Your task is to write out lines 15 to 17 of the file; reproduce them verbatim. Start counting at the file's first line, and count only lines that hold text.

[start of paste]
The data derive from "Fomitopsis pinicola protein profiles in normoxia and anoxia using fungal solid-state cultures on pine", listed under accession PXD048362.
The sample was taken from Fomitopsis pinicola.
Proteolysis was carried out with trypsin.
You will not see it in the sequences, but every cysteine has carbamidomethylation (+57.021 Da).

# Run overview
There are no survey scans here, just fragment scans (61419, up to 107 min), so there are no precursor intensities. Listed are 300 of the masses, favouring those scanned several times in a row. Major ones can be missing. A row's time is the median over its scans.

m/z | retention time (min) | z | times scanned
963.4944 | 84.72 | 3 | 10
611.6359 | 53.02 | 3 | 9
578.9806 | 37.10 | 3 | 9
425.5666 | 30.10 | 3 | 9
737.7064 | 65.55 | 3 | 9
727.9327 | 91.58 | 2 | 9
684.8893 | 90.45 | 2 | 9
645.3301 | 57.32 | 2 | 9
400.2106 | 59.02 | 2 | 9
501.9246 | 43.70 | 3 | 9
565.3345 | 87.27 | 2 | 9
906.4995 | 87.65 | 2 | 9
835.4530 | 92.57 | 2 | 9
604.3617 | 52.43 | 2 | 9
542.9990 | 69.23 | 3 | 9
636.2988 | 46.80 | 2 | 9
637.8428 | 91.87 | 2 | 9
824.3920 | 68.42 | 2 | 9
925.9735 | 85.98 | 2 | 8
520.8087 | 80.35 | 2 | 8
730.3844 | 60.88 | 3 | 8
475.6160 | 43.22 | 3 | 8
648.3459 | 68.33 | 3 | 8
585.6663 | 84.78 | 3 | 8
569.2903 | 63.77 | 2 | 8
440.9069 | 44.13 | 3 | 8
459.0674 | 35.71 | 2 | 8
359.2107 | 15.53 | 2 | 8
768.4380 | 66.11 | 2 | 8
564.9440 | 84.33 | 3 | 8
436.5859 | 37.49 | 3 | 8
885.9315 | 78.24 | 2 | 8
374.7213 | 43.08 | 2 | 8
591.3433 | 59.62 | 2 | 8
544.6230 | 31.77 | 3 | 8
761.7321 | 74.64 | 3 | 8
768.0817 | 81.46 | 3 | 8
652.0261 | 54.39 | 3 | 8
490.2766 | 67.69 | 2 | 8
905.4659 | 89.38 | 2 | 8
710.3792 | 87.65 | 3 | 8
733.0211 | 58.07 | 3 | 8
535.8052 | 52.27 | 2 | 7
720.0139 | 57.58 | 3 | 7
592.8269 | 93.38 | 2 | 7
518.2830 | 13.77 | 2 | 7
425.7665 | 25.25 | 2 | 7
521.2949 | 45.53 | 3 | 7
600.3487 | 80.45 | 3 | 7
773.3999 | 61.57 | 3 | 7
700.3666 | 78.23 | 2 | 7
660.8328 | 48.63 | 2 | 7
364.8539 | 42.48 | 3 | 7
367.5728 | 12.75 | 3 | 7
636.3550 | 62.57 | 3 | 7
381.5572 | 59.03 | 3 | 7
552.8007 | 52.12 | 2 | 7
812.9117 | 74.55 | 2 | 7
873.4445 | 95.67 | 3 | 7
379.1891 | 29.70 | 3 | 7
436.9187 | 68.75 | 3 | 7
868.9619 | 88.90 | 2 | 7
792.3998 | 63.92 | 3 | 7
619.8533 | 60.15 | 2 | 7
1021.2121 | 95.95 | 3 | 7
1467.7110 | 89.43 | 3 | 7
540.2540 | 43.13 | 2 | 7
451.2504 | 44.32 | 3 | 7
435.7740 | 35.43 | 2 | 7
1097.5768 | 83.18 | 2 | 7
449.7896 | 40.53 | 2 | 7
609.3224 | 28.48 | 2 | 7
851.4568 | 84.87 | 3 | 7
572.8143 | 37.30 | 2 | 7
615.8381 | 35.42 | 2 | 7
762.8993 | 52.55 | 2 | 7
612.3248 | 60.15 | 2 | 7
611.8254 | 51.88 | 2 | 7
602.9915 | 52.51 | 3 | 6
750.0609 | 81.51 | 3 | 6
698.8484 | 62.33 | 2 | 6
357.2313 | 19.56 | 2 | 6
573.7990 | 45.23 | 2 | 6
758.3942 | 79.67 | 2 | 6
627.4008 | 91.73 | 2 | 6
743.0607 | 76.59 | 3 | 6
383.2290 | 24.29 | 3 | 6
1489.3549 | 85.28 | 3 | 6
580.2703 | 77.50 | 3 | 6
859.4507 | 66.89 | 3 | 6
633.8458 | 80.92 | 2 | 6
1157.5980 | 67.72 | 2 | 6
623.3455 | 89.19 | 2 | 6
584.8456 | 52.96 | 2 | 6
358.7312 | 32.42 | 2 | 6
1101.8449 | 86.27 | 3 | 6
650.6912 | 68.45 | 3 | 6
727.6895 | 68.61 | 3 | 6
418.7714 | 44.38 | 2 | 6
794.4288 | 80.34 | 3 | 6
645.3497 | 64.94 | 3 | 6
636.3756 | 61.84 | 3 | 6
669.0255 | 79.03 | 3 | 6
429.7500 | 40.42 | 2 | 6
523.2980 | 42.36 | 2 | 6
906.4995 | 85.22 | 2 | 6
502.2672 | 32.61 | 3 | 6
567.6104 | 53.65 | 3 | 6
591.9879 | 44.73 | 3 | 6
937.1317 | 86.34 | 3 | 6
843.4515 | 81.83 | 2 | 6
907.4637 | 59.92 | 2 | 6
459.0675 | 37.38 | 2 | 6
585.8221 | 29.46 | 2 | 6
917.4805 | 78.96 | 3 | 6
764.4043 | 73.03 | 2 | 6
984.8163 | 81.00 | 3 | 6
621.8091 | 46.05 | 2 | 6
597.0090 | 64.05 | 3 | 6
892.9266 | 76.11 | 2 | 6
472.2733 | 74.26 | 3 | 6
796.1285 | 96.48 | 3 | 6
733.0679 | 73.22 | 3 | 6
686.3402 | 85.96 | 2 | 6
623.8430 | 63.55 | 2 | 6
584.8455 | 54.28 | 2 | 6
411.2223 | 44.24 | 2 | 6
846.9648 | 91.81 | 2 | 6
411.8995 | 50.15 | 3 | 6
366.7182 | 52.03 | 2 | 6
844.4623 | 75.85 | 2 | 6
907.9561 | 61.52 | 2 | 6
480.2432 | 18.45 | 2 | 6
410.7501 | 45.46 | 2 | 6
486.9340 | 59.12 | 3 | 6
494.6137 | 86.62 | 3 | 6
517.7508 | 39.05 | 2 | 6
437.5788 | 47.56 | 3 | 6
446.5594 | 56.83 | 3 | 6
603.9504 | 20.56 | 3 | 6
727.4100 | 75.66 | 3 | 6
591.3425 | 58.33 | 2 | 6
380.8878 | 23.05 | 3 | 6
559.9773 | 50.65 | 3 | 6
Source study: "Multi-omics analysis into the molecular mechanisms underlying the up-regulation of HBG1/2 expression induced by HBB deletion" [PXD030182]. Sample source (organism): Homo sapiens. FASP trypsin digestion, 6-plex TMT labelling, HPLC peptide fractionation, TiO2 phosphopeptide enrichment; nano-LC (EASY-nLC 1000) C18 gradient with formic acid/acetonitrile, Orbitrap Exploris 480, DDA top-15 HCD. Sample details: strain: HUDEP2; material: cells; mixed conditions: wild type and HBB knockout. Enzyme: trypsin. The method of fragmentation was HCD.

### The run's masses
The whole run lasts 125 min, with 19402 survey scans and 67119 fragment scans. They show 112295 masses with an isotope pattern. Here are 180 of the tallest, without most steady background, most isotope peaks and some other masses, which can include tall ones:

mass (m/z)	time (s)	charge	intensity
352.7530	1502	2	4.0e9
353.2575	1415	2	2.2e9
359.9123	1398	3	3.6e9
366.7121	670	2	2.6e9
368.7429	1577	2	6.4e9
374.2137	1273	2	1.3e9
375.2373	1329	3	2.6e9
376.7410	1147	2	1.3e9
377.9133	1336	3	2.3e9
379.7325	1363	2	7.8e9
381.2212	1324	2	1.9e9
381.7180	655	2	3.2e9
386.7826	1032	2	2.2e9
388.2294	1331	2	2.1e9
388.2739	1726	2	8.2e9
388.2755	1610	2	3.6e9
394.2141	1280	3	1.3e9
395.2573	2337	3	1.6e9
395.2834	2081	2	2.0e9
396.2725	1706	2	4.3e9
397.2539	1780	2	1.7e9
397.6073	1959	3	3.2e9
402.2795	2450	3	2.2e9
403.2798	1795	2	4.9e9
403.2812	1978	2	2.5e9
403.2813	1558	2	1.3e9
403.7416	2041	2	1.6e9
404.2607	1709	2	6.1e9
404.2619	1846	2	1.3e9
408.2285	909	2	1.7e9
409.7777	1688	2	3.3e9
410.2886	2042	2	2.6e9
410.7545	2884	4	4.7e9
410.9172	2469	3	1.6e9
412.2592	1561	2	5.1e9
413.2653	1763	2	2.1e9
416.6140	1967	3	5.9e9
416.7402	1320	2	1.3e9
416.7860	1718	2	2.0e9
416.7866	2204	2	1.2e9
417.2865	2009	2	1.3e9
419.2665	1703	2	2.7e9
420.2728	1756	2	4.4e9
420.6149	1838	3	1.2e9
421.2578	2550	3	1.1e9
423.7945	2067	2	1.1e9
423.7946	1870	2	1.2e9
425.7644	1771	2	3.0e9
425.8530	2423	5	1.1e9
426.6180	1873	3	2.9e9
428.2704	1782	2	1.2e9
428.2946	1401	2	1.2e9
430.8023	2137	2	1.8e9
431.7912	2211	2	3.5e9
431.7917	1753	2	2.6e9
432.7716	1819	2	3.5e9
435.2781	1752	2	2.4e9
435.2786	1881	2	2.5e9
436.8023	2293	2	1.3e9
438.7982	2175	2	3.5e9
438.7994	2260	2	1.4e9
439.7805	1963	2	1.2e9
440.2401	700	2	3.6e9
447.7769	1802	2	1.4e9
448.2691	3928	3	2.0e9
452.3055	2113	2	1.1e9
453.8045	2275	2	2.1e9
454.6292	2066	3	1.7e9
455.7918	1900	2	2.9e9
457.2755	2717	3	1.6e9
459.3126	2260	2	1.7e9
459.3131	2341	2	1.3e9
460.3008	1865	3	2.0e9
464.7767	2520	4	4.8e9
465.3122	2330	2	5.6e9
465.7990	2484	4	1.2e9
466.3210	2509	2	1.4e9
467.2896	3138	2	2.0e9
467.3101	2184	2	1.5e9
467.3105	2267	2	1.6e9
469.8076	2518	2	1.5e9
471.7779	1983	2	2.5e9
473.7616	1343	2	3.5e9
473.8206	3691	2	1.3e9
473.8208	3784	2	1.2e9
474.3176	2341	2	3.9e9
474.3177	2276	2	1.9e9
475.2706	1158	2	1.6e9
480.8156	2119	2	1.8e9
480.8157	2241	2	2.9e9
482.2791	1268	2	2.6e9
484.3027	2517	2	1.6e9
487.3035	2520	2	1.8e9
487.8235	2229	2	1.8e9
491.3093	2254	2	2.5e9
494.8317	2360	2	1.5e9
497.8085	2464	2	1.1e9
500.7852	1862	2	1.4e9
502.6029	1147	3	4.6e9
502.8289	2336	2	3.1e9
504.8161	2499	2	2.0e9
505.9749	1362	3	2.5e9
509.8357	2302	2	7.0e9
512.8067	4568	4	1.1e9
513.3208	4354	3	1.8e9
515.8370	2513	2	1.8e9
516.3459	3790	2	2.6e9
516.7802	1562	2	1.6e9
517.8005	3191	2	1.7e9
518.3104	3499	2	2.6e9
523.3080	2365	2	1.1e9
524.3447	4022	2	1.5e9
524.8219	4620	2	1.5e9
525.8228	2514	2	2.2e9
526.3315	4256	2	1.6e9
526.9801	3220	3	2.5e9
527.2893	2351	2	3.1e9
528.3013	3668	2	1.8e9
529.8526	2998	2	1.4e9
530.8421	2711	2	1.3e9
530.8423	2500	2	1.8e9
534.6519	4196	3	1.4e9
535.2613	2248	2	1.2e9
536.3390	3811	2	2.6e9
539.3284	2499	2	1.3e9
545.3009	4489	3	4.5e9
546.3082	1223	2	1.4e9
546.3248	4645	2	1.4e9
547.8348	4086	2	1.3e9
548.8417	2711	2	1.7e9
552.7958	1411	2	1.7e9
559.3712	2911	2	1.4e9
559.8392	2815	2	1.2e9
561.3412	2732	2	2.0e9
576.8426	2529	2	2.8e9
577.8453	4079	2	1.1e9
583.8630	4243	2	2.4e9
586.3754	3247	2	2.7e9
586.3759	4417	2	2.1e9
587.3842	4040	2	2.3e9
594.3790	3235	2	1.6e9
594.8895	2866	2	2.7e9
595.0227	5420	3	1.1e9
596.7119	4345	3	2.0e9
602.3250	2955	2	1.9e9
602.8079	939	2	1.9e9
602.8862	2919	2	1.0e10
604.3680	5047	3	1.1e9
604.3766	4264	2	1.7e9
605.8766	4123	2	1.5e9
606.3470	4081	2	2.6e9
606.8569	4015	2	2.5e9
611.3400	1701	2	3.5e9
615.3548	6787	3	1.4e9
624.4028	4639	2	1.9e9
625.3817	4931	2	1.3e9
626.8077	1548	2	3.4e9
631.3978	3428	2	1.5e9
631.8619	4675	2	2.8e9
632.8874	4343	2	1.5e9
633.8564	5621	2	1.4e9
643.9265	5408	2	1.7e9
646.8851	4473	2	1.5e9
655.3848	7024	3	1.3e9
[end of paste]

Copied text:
645.3301 | 57.32 | 2 | 9
400.2106 | 59.02 | 2 | 9
501.9246 | 43.70 | 3 | 9